• In an intriguing subplot, the Court finessed the question of the extent to which differences in damages can prevent certification. It noted and affirmed the principle that different calculations of damages should not prevent certification. However, it noted that some questions phrased as damages questions might actually inherently require decisions on liability. "In other words, decisions about the fact of liability are reframed as questions about the extent of liability." This boundary will doubtless require further clarification in the future.

Many questions remain. The Court specifically declined to decide whether the standard for adjudication of class certification is different under California's Unfair Competition Law (Cal. B&P Code § 17200), or whether the absence of a uniform policy supports certification if such a policy is required by law. 

In all, however, the Court's Duran decision introduces a welcome clarification to the California law of aggregate litigation. Its definitive affirmation of a defendant's right, grounded in due process, to present individual defenses, and the directive to evaluate those rights at the time a class action is certified, should make the law more practical and less unpredictable.

The content of this article is intended to provide a general guide to the subject matter. Specialist advice should be sought about your specific circumstances.

To print this article, all you need is to be registered on Mondaq.com.

Click to Login as an existing user or Register so you can print this article.

In association with
Related Video
Up-coming Events Search
Font Size:
Mondaq on Twitter
Register for Access and our Free Biweekly Alert for
This service is completely free. Access 250,000 archived articles from 100+ countries and get a personalised email twice a week covering developments (and yes, our lawyers like to think you’ve read our Disclaimer).
Email Address
Company Name
Confirm Password
Mondaq Topics -- Select your Interests
 Law Performance
 Law Practice
 Media & IT
 Real Estate
 Wealth Mgt
Asia Pacific
European Union
Latin America
Middle East
United States
Worldwide Updates
Mondaq Ltd requires you to register and provide information that personally identifies you, including what sort of information you are interested in, for three primary purposes:
  • To allow you to personalize the Mondaq websites you are visiting.
  • To enable features such as password reminder, newsletter alerts, email a colleague, and linking from Mondaq (and its affiliate sites) to your website.
  • To produce demographic feedback for our information providers who provide information free for your use.
  • Mondaq (and its affiliate sites) do not sell or provide your details to third parties other than information providers. The reason we provide our information providers with this information is so that they can measure the response their articles are receiving and provide you with information about their products and services.
    If you do not want us to provide your name and email address you may opt out by clicking here
    If you do not wish to receive any future announcements of products and services offered by Mondaq you may opt out by clicking here

    Terms & Conditions and Privacy Statement

    Mondaq.com (the Website) is owned and managed by Mondaq Ltd and as a user you are granted a non-exclusive, revocable license to access the Website under its terms and conditions of use. Your use of the Website constitutes your agreement to the following terms and conditions of use. Mondaq Ltd may terminate your use of the Website if you are in breach of these terms and conditions or if Mondaq Ltd decides to terminate your license of use for whatever reason.

    Use of www.mondaq.com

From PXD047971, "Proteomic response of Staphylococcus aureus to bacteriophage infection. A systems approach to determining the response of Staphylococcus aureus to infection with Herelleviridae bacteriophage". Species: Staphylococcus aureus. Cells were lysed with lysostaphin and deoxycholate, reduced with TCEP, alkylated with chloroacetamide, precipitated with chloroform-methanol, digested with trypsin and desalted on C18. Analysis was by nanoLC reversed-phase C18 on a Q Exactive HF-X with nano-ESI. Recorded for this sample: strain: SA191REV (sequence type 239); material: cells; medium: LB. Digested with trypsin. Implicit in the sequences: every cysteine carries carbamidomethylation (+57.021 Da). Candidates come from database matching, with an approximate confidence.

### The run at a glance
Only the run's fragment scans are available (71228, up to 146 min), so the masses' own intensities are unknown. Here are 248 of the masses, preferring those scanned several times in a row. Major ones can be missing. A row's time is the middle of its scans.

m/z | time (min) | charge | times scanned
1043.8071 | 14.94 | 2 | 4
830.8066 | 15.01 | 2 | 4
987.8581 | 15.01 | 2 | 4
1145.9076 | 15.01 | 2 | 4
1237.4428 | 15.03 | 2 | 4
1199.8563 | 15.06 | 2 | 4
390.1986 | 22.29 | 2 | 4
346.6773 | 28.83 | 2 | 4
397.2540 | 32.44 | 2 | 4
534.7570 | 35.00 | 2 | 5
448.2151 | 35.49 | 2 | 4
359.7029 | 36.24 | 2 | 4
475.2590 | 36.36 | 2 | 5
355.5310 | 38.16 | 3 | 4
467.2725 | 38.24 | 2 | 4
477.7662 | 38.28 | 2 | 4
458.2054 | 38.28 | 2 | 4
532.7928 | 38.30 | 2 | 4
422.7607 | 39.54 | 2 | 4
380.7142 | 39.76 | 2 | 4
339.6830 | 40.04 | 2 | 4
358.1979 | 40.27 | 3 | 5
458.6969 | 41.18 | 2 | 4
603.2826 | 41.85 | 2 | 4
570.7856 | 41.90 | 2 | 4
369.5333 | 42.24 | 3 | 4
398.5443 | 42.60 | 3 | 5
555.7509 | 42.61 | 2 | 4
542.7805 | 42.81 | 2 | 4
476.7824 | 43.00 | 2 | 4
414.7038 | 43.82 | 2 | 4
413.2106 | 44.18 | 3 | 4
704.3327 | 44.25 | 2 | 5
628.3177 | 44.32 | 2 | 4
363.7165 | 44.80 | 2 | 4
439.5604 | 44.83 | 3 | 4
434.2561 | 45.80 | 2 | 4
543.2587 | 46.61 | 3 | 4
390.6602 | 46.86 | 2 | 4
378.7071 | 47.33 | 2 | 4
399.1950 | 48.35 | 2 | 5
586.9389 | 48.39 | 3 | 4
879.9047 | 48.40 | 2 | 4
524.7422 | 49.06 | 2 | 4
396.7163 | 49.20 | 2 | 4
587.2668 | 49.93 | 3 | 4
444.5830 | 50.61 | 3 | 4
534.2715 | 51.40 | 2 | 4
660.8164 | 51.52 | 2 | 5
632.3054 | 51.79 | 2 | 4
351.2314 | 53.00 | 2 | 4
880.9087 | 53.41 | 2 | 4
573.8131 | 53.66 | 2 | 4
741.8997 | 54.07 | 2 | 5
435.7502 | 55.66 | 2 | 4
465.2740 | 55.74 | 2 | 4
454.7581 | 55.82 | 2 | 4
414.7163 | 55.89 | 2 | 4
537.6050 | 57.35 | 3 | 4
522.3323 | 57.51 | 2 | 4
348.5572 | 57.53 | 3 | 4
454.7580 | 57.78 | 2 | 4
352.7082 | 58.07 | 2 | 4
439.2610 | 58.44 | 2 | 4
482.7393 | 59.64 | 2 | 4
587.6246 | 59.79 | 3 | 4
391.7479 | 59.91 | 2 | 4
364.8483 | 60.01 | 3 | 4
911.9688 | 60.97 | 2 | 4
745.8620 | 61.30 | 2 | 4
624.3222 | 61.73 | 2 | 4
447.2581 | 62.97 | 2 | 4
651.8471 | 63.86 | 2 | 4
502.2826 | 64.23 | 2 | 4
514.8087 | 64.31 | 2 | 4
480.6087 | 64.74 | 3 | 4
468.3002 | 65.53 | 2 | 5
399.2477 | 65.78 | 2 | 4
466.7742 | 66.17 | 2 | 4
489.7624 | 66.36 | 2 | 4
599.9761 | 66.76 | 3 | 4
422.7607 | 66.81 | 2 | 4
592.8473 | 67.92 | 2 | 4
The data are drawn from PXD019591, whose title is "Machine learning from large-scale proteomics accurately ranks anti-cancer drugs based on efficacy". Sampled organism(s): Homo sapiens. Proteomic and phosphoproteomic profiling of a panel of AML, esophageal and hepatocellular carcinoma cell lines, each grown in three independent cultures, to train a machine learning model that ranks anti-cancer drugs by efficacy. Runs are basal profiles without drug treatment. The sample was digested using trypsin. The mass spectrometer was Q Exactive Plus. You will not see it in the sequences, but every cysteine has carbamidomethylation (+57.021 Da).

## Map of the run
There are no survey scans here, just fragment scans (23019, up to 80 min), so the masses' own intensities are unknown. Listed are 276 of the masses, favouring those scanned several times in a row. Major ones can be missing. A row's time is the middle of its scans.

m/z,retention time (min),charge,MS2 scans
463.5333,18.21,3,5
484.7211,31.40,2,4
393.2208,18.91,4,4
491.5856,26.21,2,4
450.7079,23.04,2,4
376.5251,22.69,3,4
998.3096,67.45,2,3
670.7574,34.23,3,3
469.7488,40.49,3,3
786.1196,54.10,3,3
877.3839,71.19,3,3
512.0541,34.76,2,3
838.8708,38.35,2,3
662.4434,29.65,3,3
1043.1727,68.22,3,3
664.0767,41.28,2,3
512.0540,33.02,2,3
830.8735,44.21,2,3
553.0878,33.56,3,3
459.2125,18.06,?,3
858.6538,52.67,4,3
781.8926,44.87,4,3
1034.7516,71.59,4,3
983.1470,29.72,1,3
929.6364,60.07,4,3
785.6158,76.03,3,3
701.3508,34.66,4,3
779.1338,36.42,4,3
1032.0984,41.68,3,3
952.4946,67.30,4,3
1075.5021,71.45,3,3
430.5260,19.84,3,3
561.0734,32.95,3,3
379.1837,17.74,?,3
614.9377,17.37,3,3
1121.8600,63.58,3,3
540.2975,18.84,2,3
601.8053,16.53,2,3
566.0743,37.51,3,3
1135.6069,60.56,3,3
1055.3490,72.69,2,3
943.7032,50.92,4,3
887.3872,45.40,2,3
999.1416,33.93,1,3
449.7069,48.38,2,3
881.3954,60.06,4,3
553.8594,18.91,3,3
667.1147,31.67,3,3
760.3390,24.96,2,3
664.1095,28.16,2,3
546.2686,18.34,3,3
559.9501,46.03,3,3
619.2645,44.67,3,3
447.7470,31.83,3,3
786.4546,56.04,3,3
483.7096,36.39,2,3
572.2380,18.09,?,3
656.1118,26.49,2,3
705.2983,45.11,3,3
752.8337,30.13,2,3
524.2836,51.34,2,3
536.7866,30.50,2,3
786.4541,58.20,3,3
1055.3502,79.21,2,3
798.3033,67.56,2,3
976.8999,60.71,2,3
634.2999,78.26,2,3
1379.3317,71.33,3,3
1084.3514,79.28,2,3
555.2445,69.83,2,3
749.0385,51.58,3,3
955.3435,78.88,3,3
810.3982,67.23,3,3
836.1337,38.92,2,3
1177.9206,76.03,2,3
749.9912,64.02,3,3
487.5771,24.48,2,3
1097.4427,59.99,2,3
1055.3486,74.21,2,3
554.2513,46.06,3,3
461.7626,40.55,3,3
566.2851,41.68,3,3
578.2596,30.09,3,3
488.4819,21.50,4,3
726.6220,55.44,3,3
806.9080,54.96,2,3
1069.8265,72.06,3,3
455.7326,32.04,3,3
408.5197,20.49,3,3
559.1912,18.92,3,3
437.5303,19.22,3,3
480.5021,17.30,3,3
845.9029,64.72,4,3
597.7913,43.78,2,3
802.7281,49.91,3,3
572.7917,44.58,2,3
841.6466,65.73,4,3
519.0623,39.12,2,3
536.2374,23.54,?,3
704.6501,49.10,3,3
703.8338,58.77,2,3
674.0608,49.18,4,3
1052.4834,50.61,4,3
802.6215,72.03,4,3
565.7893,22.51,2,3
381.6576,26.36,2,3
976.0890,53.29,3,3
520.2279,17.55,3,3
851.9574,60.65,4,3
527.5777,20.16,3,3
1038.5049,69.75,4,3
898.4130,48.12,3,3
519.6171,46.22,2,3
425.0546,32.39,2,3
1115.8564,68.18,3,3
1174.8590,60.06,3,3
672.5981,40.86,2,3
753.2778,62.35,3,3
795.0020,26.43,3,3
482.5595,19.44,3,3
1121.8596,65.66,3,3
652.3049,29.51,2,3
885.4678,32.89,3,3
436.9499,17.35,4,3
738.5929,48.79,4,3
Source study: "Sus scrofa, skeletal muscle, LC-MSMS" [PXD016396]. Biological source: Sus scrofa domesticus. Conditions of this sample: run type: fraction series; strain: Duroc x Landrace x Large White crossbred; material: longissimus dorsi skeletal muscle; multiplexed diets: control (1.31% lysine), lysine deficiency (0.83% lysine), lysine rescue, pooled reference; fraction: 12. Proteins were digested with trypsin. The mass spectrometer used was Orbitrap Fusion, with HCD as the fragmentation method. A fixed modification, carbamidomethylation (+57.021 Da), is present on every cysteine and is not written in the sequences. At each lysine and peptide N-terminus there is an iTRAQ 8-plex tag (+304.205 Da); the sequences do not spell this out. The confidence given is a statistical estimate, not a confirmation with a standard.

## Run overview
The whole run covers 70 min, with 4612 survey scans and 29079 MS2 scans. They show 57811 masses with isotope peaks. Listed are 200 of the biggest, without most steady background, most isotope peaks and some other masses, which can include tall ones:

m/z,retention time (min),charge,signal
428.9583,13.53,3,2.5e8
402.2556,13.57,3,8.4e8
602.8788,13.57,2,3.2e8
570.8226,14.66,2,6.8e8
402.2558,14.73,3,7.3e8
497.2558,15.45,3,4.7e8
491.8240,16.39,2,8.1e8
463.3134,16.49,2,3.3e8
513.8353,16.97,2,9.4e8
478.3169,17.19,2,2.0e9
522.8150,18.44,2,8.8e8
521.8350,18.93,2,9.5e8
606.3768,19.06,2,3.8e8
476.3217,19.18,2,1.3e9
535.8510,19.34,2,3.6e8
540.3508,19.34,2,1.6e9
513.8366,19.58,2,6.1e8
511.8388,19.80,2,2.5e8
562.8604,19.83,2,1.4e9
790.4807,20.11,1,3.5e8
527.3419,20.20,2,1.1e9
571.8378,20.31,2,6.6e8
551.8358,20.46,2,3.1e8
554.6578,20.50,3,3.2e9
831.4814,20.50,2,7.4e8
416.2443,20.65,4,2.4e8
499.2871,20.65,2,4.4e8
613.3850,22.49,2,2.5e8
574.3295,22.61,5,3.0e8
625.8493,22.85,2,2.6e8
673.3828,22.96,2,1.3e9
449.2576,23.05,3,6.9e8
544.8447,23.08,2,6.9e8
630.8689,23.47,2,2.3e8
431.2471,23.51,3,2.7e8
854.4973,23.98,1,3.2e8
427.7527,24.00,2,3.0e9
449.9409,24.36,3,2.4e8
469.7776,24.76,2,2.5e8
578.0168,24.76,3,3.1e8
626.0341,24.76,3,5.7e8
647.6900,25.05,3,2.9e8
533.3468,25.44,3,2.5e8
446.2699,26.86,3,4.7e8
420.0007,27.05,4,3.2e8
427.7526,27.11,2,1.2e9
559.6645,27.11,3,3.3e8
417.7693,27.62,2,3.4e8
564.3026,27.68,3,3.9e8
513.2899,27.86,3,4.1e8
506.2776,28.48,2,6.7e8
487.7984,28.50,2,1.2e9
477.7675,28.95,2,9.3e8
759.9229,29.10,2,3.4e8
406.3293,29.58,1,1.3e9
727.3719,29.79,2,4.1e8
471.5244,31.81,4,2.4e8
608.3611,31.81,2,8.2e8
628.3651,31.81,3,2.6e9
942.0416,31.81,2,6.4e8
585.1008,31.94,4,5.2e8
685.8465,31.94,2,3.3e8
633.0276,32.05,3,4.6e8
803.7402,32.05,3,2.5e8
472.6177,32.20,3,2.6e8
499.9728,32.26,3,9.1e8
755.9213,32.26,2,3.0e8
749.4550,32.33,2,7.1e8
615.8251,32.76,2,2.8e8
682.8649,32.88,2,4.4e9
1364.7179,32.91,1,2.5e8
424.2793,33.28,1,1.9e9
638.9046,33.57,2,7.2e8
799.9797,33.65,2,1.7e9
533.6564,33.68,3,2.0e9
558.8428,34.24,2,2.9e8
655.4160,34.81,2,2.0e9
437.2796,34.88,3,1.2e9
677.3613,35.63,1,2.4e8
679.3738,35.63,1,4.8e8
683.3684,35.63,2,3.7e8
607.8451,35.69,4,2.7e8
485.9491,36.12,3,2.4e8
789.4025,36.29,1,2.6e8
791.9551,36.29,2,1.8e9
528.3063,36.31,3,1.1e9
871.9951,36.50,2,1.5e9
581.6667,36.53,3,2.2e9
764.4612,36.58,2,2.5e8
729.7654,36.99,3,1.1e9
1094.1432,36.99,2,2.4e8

You may use the Website but are required to register as a user if you wish to read the full text of the content and articles available (the Content). You may not modify, publish, transmit, transfer or sell, reproduce, create derivative works from, distribute, perform, link, display, or in any way exploit any of the Content, in whole or in part, except as expressly permitted in these terms & conditions or with the prior written consent of Mondaq Ltd. You may not use electronic or other means to extract details or information about Mondaq.com’s content, users or contributors in order to offer them any services or products which compete directly or indirectly with Mondaq Ltd’s services and products.


    Mondaq Ltd and/or its respective suppliers make no representations about the suitability of the information contained in the documents and related graphics published on this server for any purpose. All such documents and related graphics are provided "as is" without warranty of any kind. Mondaq Ltd and/or its respective suppliers hereby disclaim all warranties and conditions with regard to this information, including all implied warranties and conditions of merchantability, fitness for a particular purpose, title and non-infringement. In no event shall Mondaq Ltd and/or its respective suppliers be liable for any special, indirect or consequential damages or any damages whatsoever resulting from loss of use, data or profits, whether in an action of contract, negligence or other tortious action, arising out of or in connection with the use or performance of information available from this server.

    The documents and related graphics published on this server could include technical inaccuracies or typographical errors. Changes are periodically added to the information herein. Mondaq Ltd and/or its respective suppliers may make improvements and/or changes in the product(s) and/or the program(s) described herein at any time.


    Mondaq Ltd requires you to register and provide information that personally identifies you, including what sort of information you are interested in, for three primary purposes:

    • To allow you to personalize the Mondaq websites you are visiting.
    • To enable features such as password reminder, newsletter alerts, email a colleague, and linking from Mondaq (and its affiliate sites) to your website.
    • To produce demographic feedback for our information providers who provide information free for your use.

    Mondaq (and its affiliate sites) do not sell or provide your details to third parties other than information providers. The reason we provide our information providers with this information is so that they can measure the response their articles are receiving and provide you with information about their products and services.

    Information Collection and Use